Last verified on Friday 3rd March 2017

  • Substantive analysis and remedies

    • Mexico

      The authority focuses on different aspects (both unilateral and coordinated effects). First, on the combined market shares of the parties and whether the acquirer, as a result of the transaction, may result in market power or increase such power with which it may diminish or damage the competition process. Second, the authority would analyse whether the transaction may have an exclusionary purpose or effect, establish barriers to entry, impede access to related markets or to essential facilities. To this end, the enforcer analyses both the relevant and related markets. Third, the enforcer would look into whether the transaction may have as its purpose or effect to substantially facilitate the commission of a monopolistic practice (whether horizontal cartels, or vertical restraints). If the parties submit an analysis of efficiencies, this shall also be considered by the enforcer.

      Last verified on Friday 3rd March 2017

    • Mexico

      A transaction with no horizontal or vertical overlaps should be cleared without any questioning by the authority (except, maybe, with respect to limitations to non-compete provisions). In addition, transactions where combined market shares are lower than 30 per cent would normally not raise concerns, but must be analysed on a case-by-case basis.

      The FLEC includes the notion of collective dominance, so this factor is also applied in the analysis of concentrations.

      Last verified on Friday 3rd March 2017

    • Mexico

      Economic efficiencies are an integral part of the analysis. However, the parties have the burden to prove efficiencies. If the parties do not argue efficiencies during the process, the authority will not include them as part of the analysis. The analysis is based only on competition issues, so no transaction is rejected on the grounds of job protection, national security or other national interests. National interests are considered by foreign investment authorities when authorisations are required because a de-Mexicanisation of a company exceeding certain asset values.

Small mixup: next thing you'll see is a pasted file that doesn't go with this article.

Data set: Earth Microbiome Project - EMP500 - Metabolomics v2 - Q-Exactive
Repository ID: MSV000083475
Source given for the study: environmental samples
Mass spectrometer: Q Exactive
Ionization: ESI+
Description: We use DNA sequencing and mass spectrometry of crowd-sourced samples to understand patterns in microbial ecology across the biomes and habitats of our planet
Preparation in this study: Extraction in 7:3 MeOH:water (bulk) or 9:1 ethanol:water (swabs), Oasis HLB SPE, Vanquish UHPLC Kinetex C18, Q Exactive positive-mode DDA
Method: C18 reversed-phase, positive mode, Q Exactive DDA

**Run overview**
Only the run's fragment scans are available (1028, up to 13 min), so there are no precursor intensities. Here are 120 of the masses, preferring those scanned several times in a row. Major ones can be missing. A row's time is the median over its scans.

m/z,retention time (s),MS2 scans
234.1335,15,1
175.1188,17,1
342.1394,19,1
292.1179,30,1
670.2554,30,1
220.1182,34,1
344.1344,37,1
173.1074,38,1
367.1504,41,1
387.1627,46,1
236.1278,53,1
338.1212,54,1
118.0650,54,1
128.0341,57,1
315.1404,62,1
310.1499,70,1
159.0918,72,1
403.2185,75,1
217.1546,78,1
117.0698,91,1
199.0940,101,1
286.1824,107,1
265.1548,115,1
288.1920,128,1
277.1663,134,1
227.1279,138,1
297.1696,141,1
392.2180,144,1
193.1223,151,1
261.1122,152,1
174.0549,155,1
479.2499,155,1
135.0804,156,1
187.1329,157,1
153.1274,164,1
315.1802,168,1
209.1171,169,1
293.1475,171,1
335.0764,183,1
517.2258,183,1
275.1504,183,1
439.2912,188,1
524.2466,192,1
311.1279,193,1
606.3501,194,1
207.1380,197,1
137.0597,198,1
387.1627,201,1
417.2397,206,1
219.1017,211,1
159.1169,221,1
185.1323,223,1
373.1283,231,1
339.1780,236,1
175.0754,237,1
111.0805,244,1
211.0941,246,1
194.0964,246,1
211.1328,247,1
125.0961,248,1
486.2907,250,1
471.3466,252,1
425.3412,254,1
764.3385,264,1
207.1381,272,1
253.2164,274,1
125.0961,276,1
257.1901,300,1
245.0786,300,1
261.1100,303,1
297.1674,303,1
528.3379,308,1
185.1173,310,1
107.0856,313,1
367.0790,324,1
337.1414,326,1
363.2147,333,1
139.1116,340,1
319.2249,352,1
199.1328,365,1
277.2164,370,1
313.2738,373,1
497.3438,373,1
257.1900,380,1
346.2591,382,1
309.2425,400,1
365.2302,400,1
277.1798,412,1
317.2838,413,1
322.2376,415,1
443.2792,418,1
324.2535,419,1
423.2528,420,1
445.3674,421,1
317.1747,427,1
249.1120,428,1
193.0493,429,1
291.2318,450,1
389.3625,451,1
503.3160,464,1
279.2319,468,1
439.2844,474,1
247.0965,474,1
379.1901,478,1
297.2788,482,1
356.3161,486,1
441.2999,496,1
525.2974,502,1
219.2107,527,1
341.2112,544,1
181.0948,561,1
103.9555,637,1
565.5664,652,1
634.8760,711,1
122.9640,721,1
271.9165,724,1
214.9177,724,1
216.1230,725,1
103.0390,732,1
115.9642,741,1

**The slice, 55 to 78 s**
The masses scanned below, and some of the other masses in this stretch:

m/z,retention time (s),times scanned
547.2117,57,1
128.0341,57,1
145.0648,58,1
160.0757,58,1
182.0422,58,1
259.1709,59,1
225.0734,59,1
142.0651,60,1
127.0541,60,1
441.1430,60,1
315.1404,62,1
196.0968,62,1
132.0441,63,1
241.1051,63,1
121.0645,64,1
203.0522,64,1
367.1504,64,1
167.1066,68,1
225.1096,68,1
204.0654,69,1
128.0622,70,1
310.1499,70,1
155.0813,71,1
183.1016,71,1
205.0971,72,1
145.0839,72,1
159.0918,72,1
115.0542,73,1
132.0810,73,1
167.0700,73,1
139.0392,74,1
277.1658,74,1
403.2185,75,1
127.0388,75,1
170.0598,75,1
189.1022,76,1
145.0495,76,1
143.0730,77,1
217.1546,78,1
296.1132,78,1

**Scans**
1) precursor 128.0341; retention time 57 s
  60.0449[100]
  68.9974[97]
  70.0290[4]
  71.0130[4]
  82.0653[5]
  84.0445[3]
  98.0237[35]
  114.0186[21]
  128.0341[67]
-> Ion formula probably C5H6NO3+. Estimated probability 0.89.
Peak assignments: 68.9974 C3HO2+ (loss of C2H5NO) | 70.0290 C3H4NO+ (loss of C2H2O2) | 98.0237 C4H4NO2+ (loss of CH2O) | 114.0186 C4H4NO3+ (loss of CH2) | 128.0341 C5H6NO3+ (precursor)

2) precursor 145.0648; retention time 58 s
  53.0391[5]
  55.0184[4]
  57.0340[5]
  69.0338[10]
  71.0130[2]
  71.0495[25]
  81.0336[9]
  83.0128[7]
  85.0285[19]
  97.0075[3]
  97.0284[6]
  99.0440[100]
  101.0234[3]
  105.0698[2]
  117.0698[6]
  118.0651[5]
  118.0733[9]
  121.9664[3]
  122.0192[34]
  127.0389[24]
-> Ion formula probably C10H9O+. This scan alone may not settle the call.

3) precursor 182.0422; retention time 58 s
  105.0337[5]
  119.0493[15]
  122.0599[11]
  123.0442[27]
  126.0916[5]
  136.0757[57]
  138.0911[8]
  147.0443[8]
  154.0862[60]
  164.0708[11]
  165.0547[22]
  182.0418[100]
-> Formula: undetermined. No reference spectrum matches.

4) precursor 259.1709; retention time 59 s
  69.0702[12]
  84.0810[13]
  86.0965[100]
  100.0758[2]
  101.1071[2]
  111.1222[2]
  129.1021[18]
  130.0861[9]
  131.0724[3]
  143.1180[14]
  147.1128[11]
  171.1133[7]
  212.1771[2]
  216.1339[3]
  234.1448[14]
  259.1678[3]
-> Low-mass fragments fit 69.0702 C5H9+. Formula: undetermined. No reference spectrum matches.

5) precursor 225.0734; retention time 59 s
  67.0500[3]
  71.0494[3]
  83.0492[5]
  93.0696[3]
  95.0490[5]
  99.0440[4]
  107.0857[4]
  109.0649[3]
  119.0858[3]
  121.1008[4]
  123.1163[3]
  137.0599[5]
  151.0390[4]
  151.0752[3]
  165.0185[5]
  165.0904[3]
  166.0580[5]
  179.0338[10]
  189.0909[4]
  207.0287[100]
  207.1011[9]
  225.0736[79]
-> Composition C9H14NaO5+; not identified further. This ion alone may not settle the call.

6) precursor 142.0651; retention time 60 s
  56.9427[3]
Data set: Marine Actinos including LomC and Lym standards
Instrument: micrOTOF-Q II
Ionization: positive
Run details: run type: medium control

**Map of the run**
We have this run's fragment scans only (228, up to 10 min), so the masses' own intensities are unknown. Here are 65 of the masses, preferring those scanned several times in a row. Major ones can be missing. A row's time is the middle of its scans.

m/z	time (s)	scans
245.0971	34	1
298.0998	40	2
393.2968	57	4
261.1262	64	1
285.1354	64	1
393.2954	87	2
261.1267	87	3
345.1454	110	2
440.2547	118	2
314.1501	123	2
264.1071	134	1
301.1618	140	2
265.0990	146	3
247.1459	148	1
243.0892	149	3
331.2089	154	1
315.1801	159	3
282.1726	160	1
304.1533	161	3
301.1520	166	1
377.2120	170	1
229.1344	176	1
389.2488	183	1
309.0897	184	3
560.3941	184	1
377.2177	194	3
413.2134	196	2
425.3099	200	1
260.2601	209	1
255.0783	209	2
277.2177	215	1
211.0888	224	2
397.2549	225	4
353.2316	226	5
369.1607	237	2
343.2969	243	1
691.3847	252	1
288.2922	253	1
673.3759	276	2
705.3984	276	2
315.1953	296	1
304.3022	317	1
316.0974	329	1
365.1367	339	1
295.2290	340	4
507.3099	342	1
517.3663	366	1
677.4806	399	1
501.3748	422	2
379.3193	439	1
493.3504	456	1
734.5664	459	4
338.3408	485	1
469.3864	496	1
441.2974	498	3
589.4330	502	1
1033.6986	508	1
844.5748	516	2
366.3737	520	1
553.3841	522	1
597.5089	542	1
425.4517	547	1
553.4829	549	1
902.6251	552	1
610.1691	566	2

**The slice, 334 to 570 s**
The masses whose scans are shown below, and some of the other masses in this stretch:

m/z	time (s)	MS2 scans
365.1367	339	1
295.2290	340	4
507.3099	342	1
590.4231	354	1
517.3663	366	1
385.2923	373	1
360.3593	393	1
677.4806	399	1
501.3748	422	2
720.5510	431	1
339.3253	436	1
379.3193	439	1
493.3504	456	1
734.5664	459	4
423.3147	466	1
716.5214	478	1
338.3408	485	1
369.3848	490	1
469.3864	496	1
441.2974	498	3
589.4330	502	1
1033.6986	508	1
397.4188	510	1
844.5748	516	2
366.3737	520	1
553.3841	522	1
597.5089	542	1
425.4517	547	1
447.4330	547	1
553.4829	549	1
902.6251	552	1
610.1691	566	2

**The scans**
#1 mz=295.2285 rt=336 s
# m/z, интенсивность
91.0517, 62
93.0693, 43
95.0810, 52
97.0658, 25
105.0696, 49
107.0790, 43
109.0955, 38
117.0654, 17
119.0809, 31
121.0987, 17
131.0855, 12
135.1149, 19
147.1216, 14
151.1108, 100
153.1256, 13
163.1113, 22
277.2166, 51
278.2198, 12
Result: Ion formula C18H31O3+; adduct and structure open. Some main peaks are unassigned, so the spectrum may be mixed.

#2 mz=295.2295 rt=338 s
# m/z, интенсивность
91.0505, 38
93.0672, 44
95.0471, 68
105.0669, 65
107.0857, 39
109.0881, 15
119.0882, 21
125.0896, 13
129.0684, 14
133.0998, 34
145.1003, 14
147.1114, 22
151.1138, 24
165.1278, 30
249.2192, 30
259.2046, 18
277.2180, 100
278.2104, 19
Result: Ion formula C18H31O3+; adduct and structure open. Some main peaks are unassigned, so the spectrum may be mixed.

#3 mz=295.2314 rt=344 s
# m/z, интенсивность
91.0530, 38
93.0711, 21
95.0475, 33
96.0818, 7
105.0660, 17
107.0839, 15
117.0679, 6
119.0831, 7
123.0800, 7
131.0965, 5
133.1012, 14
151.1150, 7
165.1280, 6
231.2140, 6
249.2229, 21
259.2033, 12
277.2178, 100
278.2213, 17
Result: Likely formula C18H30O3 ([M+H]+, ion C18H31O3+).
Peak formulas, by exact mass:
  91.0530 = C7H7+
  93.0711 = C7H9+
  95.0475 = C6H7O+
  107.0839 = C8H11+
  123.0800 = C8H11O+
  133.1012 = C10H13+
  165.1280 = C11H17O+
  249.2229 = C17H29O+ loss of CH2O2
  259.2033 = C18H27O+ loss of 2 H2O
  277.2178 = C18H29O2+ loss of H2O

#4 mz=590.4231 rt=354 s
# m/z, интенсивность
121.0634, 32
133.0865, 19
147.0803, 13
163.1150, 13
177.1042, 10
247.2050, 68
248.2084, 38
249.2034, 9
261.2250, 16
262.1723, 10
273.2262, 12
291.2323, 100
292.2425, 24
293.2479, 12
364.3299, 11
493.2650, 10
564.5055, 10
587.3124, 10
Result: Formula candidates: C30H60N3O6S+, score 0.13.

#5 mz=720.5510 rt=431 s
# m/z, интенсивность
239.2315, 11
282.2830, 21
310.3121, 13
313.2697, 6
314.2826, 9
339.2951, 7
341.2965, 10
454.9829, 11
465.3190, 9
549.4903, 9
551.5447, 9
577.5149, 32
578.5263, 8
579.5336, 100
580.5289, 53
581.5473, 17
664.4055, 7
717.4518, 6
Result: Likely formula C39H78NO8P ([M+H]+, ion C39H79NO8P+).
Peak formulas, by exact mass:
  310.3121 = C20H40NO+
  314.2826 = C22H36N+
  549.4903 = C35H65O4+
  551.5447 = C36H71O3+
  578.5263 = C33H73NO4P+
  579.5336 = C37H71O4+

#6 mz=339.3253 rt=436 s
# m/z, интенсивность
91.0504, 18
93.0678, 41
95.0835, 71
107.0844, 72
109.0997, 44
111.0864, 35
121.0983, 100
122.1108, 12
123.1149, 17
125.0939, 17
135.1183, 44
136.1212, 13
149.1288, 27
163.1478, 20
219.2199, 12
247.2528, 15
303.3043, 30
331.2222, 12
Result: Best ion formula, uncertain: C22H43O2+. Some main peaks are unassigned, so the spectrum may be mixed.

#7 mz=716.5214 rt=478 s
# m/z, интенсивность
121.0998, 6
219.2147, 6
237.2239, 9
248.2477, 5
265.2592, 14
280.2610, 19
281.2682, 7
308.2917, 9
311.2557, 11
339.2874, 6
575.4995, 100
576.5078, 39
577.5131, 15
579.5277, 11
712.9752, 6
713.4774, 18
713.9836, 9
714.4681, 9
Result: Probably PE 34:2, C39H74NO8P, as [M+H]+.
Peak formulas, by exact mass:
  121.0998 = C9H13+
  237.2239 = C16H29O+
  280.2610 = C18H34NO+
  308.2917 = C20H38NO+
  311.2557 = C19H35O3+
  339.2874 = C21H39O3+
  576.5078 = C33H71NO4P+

In an authorisation of a joint venture between Mexichem and government-owned Pemex Exploración y Producción, the former competition authority performed a thorough analysis of the efficiencies resulting from the transaction, and the effect in such efficiencies if the transaction failed to occur.

      Last verified on Friday 3rd March 2017

    • Mexico

      Remedies can be negotiated during the process prior to the enforcer issuing a resolution. The process under the new FLEC requires that the regulator communicates to the parties any concerns they might have on the specific transaction. This communication must be made at least 10 business days prior to the date the matter is to be listed for discussion by the commissioners, to allow the parties to propose remedies. The proposal of remedies interrupts the 60-day term for the authorities to resolve.

      The enforcer prefers to impose structural remedies rather than behavioural. Structural remedies are easy to enforce as the enforcer requires the parties to file a divestment programme and report on com-pliance. Considering this, behavioural remedies are less common, but in some instances have been imposed. Enforcement of behavioural remedies has included the appointment and report of independent auditors, strict policies as to the exchange of information between officers or directors, or the filing by the parties of documents evidencing compliance.

      Last verified on Friday 3rd March 2017

    • Mexico

      Remedies are commonly negotiated with the authority. The enforcer would normally advise the parties on concerns related with the transaction, and the parties would address those concerns by either clarifying information, or proposing remedies. Third parties, on the other hand, are not allowed to challenge remedies, as they are not part of the filing process. Please refer to questions 30 and 31 for a discussion on third-party rights.